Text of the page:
Fortunately, many single boilers have started to add PID controllers, thermoblock coils, heating elements to control the temperature and heat the machine quickly with an advanced steaming wand for faster and stronger foaming and brewing. 

If you don’t mind an efficient single boiler, it will save you a fortune! 

  • Dual boilers

The two separate boilers focus on two separate tasks. One boiler heats the water, and the group heads for brewing, and the other heats the water for steaming the milk. 

Dual boilers are one of the most expensive additions to espresso machines. It can add around $500-$1000 to your machine’s overall cost.

Nonetheless, it will deliver a hot espresso shot. You will never get to taste a bland, sour, cold espresso drink with dual boilers. 

Dual boilers also have standard group heads that are directly connected to the boiler for constant heat. 

Most of the dual boiler machines are equipped with PID controllers, OPV, etc., to maintain temperature stability. 

Expensive dual boilers will have a brass heating element. The next best material is copper, followed by aluminum, and then stainless steel. The single boiler will always be aluminum/stainless steel. 

Portrait of smiling owner standing near espresso machines in a cafe.

Usability

High-end espresso machines are built to serve for a longer period. Most of the single boiler stainless steel semi-automatic espresso machines will offer 1-2 years of guarantee. 

Semi-automatic espresso machines have minimal usability: a brewing unit, a steaming wand, and sometimes a dedicated water spout.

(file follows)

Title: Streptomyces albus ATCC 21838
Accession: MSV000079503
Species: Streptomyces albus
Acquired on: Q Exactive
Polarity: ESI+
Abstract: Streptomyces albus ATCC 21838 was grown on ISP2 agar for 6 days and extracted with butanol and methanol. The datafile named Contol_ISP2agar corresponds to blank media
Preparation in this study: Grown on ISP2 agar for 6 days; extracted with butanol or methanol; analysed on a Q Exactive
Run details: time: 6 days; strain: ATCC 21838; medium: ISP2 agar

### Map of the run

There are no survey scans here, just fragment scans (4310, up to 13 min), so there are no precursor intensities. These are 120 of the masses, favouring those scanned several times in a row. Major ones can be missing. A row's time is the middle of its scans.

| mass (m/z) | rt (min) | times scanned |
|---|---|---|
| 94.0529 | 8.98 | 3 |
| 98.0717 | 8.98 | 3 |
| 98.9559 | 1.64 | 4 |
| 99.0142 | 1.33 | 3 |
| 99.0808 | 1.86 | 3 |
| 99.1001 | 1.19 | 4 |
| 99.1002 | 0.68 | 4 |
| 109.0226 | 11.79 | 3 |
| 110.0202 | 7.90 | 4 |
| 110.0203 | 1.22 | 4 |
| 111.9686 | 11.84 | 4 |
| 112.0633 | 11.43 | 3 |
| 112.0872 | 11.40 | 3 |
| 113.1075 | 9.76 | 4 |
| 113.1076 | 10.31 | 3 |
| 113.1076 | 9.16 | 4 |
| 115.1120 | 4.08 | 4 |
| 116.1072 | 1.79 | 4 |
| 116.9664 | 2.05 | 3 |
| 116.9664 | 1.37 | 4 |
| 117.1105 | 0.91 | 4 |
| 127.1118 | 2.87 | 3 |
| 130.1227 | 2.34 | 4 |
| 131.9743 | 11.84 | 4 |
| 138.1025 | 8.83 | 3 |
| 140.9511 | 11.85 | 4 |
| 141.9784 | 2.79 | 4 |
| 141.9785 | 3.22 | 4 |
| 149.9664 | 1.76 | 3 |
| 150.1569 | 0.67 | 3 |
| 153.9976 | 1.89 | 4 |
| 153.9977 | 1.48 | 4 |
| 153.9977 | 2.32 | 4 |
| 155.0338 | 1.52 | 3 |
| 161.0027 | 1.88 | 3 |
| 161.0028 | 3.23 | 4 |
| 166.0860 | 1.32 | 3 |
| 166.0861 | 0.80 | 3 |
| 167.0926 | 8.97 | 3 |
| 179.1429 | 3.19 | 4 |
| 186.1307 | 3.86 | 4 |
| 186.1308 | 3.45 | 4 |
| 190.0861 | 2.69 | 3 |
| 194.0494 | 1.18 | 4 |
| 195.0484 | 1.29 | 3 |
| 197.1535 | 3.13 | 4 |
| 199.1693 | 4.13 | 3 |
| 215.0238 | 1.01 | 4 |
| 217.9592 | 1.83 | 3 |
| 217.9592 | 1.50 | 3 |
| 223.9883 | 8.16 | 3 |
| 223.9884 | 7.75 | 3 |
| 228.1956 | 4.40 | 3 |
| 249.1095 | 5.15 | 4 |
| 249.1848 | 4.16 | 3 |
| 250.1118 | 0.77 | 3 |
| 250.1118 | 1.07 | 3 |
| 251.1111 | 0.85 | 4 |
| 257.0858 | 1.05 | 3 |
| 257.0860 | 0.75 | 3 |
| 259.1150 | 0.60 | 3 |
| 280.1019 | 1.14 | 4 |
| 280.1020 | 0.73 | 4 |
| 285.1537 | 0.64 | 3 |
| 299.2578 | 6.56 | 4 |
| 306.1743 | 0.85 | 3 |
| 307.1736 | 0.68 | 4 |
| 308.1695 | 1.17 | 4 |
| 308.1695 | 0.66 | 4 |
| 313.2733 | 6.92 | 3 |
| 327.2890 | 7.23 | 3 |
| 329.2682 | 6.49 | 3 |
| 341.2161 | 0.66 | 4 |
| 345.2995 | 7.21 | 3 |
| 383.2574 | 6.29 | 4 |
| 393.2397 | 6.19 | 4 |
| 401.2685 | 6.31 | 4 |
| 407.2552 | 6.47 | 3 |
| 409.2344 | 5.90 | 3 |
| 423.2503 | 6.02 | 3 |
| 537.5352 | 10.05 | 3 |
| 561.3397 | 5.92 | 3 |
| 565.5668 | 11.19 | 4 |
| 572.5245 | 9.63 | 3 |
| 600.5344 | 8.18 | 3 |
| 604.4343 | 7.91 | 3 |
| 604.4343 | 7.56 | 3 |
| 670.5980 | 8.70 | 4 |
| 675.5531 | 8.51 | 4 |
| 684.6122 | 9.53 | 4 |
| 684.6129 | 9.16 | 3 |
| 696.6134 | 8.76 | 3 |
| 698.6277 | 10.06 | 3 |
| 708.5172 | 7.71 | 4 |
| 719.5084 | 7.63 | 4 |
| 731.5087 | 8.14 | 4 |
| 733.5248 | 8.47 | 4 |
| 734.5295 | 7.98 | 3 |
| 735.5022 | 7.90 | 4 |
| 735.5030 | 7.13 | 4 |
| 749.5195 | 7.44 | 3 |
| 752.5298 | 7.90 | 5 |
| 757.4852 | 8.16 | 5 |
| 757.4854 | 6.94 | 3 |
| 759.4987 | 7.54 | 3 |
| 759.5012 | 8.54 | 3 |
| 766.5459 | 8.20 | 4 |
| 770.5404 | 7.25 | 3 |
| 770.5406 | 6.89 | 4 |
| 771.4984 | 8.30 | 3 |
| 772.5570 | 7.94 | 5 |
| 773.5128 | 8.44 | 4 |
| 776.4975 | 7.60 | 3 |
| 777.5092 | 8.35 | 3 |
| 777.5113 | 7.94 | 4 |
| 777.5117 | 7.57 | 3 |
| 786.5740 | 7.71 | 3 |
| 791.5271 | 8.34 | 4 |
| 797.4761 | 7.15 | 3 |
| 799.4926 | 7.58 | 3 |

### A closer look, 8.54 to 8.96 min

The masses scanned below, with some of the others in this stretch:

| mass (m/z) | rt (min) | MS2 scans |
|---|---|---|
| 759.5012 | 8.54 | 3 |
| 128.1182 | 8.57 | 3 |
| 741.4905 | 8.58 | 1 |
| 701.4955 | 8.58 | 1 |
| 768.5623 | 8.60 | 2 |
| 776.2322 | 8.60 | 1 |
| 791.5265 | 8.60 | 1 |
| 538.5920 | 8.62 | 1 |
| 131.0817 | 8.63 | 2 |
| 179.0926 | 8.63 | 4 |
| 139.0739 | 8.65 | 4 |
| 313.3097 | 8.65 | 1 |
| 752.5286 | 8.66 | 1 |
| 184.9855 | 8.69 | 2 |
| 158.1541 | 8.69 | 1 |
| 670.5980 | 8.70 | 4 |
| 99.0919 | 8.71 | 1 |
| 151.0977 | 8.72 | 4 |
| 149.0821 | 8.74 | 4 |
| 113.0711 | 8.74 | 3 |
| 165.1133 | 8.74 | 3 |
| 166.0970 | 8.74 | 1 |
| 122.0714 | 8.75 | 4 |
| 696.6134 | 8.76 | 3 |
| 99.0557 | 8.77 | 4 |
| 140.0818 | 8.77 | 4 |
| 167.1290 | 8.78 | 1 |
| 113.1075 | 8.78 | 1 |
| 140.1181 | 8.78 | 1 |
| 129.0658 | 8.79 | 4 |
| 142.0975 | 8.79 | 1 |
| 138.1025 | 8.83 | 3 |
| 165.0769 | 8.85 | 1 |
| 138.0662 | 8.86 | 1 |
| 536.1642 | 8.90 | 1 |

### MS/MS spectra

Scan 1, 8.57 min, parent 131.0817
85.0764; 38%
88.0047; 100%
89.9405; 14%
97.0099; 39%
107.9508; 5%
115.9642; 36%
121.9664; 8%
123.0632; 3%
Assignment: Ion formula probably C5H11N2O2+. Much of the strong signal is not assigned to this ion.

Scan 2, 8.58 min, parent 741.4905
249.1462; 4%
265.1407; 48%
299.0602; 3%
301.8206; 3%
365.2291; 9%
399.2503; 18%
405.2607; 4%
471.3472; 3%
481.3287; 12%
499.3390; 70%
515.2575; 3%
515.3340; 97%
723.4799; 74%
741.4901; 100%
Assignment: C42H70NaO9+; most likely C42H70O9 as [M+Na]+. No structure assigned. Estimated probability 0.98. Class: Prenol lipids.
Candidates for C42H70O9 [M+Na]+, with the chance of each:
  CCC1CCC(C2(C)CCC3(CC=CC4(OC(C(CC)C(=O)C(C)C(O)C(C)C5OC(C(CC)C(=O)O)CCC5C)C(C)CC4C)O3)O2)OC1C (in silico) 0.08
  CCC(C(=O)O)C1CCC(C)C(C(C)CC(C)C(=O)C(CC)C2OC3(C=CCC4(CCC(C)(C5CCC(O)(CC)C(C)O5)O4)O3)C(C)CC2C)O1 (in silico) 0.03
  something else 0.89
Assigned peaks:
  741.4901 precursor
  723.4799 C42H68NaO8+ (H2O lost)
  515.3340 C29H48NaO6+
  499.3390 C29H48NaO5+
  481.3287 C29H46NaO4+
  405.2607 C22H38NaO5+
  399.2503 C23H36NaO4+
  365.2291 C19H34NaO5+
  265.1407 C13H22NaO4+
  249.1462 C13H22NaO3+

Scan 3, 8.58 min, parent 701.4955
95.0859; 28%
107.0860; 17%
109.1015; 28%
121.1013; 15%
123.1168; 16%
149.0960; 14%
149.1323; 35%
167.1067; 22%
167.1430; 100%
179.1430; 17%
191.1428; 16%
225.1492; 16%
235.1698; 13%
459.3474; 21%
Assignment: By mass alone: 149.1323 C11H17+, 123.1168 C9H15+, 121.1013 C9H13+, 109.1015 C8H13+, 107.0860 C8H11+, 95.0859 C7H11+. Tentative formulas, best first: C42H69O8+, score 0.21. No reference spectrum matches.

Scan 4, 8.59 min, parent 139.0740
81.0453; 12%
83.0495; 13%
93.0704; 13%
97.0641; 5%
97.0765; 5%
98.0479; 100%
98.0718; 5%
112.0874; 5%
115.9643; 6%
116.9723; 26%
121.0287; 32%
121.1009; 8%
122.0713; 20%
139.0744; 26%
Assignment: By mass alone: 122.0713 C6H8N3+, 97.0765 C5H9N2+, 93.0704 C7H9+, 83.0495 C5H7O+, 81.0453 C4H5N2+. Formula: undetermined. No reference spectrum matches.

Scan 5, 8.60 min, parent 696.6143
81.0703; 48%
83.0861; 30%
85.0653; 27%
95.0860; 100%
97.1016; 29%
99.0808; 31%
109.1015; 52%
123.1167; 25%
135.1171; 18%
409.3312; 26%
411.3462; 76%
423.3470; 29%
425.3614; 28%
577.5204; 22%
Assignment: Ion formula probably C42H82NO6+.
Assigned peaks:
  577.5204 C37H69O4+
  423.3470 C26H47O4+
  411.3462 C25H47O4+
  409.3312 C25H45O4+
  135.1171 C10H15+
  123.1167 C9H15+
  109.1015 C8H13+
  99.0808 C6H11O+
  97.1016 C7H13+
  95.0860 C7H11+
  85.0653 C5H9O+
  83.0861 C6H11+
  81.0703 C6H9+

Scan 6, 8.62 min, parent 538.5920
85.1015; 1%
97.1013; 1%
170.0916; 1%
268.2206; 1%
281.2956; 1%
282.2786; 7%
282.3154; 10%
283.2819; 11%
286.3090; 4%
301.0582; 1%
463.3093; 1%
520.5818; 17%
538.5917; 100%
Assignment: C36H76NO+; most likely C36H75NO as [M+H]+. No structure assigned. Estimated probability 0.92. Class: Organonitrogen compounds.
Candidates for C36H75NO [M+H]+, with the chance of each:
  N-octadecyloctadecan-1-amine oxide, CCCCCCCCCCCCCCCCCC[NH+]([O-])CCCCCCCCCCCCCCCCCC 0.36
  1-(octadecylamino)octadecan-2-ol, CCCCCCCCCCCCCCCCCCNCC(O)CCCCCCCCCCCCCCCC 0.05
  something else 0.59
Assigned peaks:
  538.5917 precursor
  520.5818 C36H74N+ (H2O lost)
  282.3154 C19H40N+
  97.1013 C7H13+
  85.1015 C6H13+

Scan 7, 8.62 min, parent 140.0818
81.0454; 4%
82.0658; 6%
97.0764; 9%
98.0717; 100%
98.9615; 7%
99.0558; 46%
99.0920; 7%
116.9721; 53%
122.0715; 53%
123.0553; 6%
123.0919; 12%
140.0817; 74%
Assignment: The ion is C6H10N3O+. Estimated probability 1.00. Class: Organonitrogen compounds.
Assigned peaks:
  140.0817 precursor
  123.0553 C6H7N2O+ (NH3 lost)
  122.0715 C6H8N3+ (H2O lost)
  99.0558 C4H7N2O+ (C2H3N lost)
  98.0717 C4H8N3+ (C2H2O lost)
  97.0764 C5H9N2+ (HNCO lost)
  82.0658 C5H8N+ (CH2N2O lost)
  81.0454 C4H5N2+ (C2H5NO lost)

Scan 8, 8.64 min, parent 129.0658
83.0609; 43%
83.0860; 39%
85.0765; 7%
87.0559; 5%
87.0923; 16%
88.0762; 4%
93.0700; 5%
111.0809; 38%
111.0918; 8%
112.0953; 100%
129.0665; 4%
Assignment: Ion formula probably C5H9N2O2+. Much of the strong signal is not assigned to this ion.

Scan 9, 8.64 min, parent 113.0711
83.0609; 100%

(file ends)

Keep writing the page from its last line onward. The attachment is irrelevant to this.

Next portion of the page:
With advanced technology, many manufacturers, especially Breville, introduced multi-functional features in an espresso machine.

These features included precise programmability and usability like temperature adjustment, brewing time modification, pre-programming brews, steaming wand temp, pre-infusion timing, etc.

Not only this, Breville and Delonghi offer a built-in grinder, a super-automatic feature in a semi-automatic espresso maker. 

So, if you want to experiment and play with the device, Breville espresso machines have many usabilities to offer. 

  • It brews.
  • Semi-automatic machines steam (Many companies offer automatic steaming wand)
  • It grinds
  • It tamps and doses automatically (La specialista)
  • Pre-programs and reprograms whenever you’d like.

Brewing capacity

Dual boilers can brew back-to-back without disturbing the temperature or the pressure buildup inside the machine. Such is not the case with single boiler espresso machines.

If you want to brew back-to-back cups with single boiler machines, expect an interval for 2-5 minutes after pulling a single shot because these machines will need to adjust the boiler to steaming, then to brewing and back to steaming, and then back to brewing. 

Nonetheless, it’s advised not to exhaust your machines with over-usage. Over usage can lead to internal damages no matter how strong the espresso machine is.